Use of welding in fabrication of structural steel for buildings and bridges is governed by one or more of the following: American Welding Society Specifications Dl.1, ‘‘Structural Welding Code,’’ and D1.5, ‘‘Bridge Welding Code,’’ and the AISC ‘‘Specification for Structural Steel Buildings, ’’ both ASD and LRFD. In addition to these specifications, welding may be governed by individual project specifications or standard specifications of agencies or groups, such as state departments of transportation.
Steels to be welded should be of a ‘‘weldable grade,’’ such as A36, A572, A588, A514, A709, A852, A913, or A992. Such steels may be welded by any of several welding processes:
shielded metal arc, submerged arc, gas metal arc, flux-cored arc, electroslag, electrogas,  and stud welding. Some processes, however, are preferred for certain grades and some are excluded, as indicated in the following.
AWS ‘‘Structural Welding Code’’ and other specifications require the use of written, qualified procedures, qualified welders, the use of certain base and filler metals, and inspection.
The AWS Dl.1 code exempts from tests and qualification most of the common welded joints used in steel structures which are considered ‘‘prequalified’’. The details of such prequalified joints are shown in AWS Dl.1 and in the AISC ‘‘Steel Construction Manual— ASD’’ and ‘‘Steel Construction Manual—LRFD.’’ It is advantageous to use these joints where applicable to avoid costs for additional qualification tests.
Shielded metal arc welding (SMAW) produces coalescence, or fusion, by the heat of an electric arc struck between a coated metal electrode and the material being joined, or base metal. The electrode supplies filler metal for making the weld, gas for shielding the  molten metal, and flux for refining this metal. This process is commonly known also as manual, hand, or stick welding. Pressure is not used on the parts to be joined.

When an arc is struck between the electrode and the base metal, the intense heat forms a small molten pool on the surface of the base metal. The arc also decomposes the electrode coating and melts the metal at the tip of the electrode. The electron stream carries this metal in the form of fine globules across the gap and deposits and mixes it into the molten pool on the surface of the base metal. (Since deposition of electrode material does not depend on gravity, arc welding is feasible in various positions, including overhead.) The decomposed coating of the electrode forms a gas shield around the molten metal that prevents contact with the air and absorption of impurities. In addition, the electrode coating promotes electrical conduction across the arc, helps stabilize the arc, adds flux, slag-forming materials, to the molten pool to refine the metal, and provides materials for controlling the shape of the weld. In some cases, the coating also adds alloying elements. As the arc moves along, the molten metal left behind solidifies in a homogeneous deposit, or weld.
The electric power used with shielded metal arc welding may be direct or alternating current. With direct current, either straight or reverse polarity may be used. For straight polarity, the base metal is the positive pole and the electrode is the negative pole of the welding arc. For reverse polarity, the base metal is the negative pole and the electrode is the positive pole. Electrical equipment with a welding-current rating of 400 to 500 A is usually used for structural steel fabrication. The power source may be portable, but the need for moving it is minimized by connecting it to the electrode holder with relatively long cables.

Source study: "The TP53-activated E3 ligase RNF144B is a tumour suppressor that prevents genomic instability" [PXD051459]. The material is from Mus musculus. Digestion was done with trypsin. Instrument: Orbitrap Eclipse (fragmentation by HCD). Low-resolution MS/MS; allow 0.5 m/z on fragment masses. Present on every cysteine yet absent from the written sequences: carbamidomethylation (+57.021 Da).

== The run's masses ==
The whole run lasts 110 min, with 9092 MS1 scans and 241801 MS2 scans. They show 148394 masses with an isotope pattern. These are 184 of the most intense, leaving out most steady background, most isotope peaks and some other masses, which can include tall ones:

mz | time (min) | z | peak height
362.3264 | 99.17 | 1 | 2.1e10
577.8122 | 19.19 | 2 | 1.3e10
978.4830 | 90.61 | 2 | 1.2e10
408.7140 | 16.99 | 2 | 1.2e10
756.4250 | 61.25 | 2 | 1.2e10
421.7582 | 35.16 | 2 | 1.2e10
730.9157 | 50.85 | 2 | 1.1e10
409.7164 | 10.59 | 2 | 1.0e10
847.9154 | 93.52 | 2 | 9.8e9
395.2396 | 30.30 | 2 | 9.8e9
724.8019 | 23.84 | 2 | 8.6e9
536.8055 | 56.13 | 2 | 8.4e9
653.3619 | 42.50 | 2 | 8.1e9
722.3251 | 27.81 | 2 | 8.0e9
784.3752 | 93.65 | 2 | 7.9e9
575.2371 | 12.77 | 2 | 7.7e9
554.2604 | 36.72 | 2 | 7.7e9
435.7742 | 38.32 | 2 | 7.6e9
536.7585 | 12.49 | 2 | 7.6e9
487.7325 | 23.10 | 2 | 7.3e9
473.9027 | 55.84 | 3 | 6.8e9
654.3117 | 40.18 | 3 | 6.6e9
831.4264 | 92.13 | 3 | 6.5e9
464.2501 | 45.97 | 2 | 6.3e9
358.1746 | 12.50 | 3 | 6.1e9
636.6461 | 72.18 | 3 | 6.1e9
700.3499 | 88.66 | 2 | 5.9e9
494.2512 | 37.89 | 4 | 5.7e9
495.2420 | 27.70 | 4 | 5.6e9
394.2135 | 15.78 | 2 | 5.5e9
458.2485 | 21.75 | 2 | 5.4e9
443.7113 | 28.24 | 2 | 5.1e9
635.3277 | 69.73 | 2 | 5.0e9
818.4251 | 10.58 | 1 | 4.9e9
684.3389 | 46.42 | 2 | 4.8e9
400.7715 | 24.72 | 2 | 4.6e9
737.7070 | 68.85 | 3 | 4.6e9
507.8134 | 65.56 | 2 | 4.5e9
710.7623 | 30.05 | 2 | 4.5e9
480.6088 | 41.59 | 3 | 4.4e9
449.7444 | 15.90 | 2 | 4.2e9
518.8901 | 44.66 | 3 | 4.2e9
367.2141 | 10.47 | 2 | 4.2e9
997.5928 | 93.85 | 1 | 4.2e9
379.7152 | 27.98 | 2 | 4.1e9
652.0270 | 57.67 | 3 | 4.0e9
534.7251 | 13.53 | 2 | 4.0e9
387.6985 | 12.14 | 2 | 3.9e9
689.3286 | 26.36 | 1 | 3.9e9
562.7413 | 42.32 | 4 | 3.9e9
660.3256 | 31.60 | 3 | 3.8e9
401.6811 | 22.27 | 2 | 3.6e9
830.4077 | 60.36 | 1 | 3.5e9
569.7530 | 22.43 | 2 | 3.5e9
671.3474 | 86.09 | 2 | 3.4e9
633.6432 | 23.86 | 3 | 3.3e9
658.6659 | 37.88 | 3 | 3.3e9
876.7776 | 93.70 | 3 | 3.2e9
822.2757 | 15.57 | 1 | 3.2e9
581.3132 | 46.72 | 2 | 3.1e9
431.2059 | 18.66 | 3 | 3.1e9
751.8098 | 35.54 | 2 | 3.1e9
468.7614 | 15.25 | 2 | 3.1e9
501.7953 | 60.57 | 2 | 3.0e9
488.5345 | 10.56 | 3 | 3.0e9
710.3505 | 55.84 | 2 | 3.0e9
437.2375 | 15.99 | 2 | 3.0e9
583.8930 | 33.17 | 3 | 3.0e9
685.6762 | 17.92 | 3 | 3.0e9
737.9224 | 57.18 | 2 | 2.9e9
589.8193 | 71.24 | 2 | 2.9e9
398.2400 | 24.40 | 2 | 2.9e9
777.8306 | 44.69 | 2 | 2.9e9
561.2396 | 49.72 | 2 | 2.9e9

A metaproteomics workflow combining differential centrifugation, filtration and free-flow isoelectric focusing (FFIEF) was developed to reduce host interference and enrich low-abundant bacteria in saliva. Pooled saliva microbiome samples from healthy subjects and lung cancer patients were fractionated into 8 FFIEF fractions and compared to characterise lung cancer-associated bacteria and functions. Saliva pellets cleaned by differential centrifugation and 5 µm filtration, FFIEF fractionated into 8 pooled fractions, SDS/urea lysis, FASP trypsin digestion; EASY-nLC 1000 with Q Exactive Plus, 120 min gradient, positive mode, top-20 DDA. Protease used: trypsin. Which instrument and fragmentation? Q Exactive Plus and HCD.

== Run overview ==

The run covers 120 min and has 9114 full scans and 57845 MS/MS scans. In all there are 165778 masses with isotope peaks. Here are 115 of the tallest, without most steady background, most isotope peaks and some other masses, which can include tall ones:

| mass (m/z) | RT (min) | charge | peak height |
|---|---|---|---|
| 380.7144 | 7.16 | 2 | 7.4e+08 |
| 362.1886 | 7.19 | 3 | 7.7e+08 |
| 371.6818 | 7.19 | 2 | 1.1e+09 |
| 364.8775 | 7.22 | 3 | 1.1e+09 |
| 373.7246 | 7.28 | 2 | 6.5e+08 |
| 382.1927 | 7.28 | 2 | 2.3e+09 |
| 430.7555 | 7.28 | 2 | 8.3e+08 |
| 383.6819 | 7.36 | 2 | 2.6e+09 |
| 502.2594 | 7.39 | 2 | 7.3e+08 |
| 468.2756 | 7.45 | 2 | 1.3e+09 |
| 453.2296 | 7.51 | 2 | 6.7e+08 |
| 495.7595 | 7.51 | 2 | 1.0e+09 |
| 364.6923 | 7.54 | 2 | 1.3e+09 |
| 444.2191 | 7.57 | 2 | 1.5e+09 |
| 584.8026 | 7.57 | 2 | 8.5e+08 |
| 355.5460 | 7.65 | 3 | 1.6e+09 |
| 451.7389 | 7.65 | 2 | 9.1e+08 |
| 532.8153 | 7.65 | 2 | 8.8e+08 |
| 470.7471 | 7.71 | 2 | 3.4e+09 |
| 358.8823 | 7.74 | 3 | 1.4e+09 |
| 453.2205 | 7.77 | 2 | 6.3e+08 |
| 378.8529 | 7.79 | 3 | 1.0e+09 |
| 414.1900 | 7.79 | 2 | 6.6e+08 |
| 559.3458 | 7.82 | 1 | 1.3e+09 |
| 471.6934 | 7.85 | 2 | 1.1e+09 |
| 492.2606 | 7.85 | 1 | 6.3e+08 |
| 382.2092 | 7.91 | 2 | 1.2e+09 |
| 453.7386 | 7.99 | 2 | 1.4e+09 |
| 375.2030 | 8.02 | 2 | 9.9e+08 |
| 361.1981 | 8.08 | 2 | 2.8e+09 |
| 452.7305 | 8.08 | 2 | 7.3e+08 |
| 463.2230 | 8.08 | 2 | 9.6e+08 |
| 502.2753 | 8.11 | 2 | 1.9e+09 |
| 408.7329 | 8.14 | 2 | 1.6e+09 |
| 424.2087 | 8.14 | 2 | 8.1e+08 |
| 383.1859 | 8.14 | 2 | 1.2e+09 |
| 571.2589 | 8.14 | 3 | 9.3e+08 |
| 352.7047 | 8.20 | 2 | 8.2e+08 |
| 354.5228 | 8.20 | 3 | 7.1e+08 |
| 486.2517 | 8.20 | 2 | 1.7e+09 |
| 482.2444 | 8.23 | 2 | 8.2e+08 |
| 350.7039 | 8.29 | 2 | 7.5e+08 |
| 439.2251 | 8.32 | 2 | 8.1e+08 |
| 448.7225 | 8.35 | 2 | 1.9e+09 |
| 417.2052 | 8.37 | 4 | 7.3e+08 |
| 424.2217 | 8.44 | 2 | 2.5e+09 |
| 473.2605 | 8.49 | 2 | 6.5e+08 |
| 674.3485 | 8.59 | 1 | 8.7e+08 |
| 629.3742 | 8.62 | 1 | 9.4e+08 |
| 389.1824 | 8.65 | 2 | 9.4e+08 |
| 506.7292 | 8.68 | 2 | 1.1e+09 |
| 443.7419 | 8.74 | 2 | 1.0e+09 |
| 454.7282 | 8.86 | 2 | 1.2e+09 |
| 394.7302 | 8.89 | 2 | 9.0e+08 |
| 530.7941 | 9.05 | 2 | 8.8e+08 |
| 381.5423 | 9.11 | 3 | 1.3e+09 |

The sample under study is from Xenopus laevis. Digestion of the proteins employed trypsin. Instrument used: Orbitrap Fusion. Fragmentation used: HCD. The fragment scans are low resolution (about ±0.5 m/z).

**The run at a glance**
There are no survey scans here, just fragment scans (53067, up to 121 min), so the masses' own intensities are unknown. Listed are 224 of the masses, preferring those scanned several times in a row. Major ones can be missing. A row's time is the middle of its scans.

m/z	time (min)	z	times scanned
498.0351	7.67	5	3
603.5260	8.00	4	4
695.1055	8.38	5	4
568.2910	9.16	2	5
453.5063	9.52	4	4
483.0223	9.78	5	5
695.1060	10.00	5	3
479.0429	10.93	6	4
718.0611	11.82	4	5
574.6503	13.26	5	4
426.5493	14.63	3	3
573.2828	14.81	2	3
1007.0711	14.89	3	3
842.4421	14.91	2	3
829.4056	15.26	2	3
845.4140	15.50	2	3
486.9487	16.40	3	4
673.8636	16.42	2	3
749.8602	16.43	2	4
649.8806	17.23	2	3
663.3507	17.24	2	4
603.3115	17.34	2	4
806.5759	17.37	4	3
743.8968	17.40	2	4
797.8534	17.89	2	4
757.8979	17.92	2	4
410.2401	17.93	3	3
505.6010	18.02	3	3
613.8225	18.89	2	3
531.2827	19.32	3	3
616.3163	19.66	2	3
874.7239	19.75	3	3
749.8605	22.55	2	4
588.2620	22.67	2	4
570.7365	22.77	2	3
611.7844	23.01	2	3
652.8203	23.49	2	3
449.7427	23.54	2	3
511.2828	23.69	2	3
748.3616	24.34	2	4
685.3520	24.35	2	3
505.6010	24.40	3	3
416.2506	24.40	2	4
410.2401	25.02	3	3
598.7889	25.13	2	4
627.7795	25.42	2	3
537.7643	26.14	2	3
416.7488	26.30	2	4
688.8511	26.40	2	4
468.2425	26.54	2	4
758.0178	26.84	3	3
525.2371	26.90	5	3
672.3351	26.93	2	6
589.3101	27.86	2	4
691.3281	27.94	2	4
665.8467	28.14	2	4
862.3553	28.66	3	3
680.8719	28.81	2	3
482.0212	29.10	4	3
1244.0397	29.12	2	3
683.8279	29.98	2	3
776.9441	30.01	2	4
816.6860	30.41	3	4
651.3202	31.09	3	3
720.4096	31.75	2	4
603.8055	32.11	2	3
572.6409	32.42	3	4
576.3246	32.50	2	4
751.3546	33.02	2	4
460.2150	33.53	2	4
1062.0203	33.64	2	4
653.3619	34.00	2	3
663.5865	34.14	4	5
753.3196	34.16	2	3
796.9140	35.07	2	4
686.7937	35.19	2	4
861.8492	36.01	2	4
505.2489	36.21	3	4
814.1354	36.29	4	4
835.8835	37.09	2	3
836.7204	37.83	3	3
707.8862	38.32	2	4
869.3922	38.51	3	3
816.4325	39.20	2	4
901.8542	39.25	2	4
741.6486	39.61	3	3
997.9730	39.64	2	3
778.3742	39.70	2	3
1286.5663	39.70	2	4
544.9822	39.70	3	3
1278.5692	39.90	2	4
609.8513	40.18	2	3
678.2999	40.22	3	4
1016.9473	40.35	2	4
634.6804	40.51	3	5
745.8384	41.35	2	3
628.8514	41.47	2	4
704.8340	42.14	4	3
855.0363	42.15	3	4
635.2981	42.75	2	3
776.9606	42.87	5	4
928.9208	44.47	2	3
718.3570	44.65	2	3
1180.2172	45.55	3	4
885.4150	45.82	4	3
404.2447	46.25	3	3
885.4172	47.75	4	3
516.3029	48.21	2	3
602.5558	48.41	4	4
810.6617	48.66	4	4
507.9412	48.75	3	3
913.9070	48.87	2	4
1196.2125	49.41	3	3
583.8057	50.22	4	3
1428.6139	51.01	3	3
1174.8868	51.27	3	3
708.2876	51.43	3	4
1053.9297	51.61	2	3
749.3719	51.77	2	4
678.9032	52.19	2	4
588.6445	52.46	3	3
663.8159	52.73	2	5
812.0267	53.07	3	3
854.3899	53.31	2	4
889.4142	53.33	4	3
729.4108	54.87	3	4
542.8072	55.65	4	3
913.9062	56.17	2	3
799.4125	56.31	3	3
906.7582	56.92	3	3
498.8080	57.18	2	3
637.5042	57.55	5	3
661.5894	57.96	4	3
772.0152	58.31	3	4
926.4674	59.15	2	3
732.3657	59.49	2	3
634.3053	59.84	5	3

The size of electrode (core wire diameter) depends primarily on joint detail and welding position. Electrode sizes of 1⁄8, 5⁄32, 3⁄16, 7⁄32, 1⁄4, and 5⁄16 in are commonly used. Small-size electrodes are 14 in long, and the larger sizes are 18 in long. Deposition rate of the weld metal depends primarily on welding current. Hence use of the largest electrode and welding current consistent with good practice is advantageous.
About 57 to 68% of the gross weight of the welding electrodes results in weld metal.
The remainder is attributed to spatter, coating, and stub-end losses.
Shielded metal arc welding is widely used for manual welding of low-carbon steels, such as A36, and HSLA steels, such as A572 and A588. Though stainless steels, high-alloy steels, and nonferrous metals can be welded with this process, they are more readily welded with the gas metal arc process.
Submerged-arc welding (SAW) produces coalescence by the heat of an electric arc struck between a bare metal electrode and the base metal. The weld is shielded by flux, a blanket of granular fusible material placed over the joint. Pressure is not used on the parts to be joined. Filler metal is obtained either from the electrode or from a supplementary welding rod.
The electrode is pushed through the flux to strike an arc. The heat produced by the arc melts adjoining base metal and flux. As welding progresses, the molten flux forms a protective shield above the molten metal. On cooling, this flux solidifies under the unfused flux as a brittle slag that can be removed easily. Unfused flux is recovered for future use. About 1.5 lb of flux is used for each pound of weld wire melted.
Submerged-arc welding requires high currents. The current for a given cross-sectional area of electrode often is as much as 10 times as great as that used for manual welding.
Consequently, the deposition rate and welding speeds are greater than for manual welding.
Also, deep weld penetration results. Consequently, less edge preparation of the material to be joined is required for submerged-arc welding than for manual welding. For example, material up to 3⁄8 in thick can be groove-welded, without any preparation or root opening, with two passes, one from each side of the joint. Complete fusion of the joint results.
Submerged-arc welding may be done with direct or alternating current. Conventional welding power units are used but with larger capacity than those used for manual welding.
Equipment with current ratings up to 4000 A is used.
The process may be completely automatic or semiautomatic. In the semiautomatic process, the arc is moved manually. One-, two-, or three-wire electrodes can be used in automatic operation, two being the most common. Only one electrode is used in semiautomatic operation.

Submerged-arc welding is widely used for welding low-carbon steels and HSLA steels.
Though stainless steels, high-alloy steels, and nonferrous metals can be welded with this process, they are generally more readily welded with the gas-shielded metal-arc process.
Gas metal arc welding (GMAW) produces coalescence by the heat of an electric arc struck between a filler-metal electrode and base metal. Shielding is obtained from a gas or gas mixture (which may contain an inert gas) or a mixture of a gas and flux.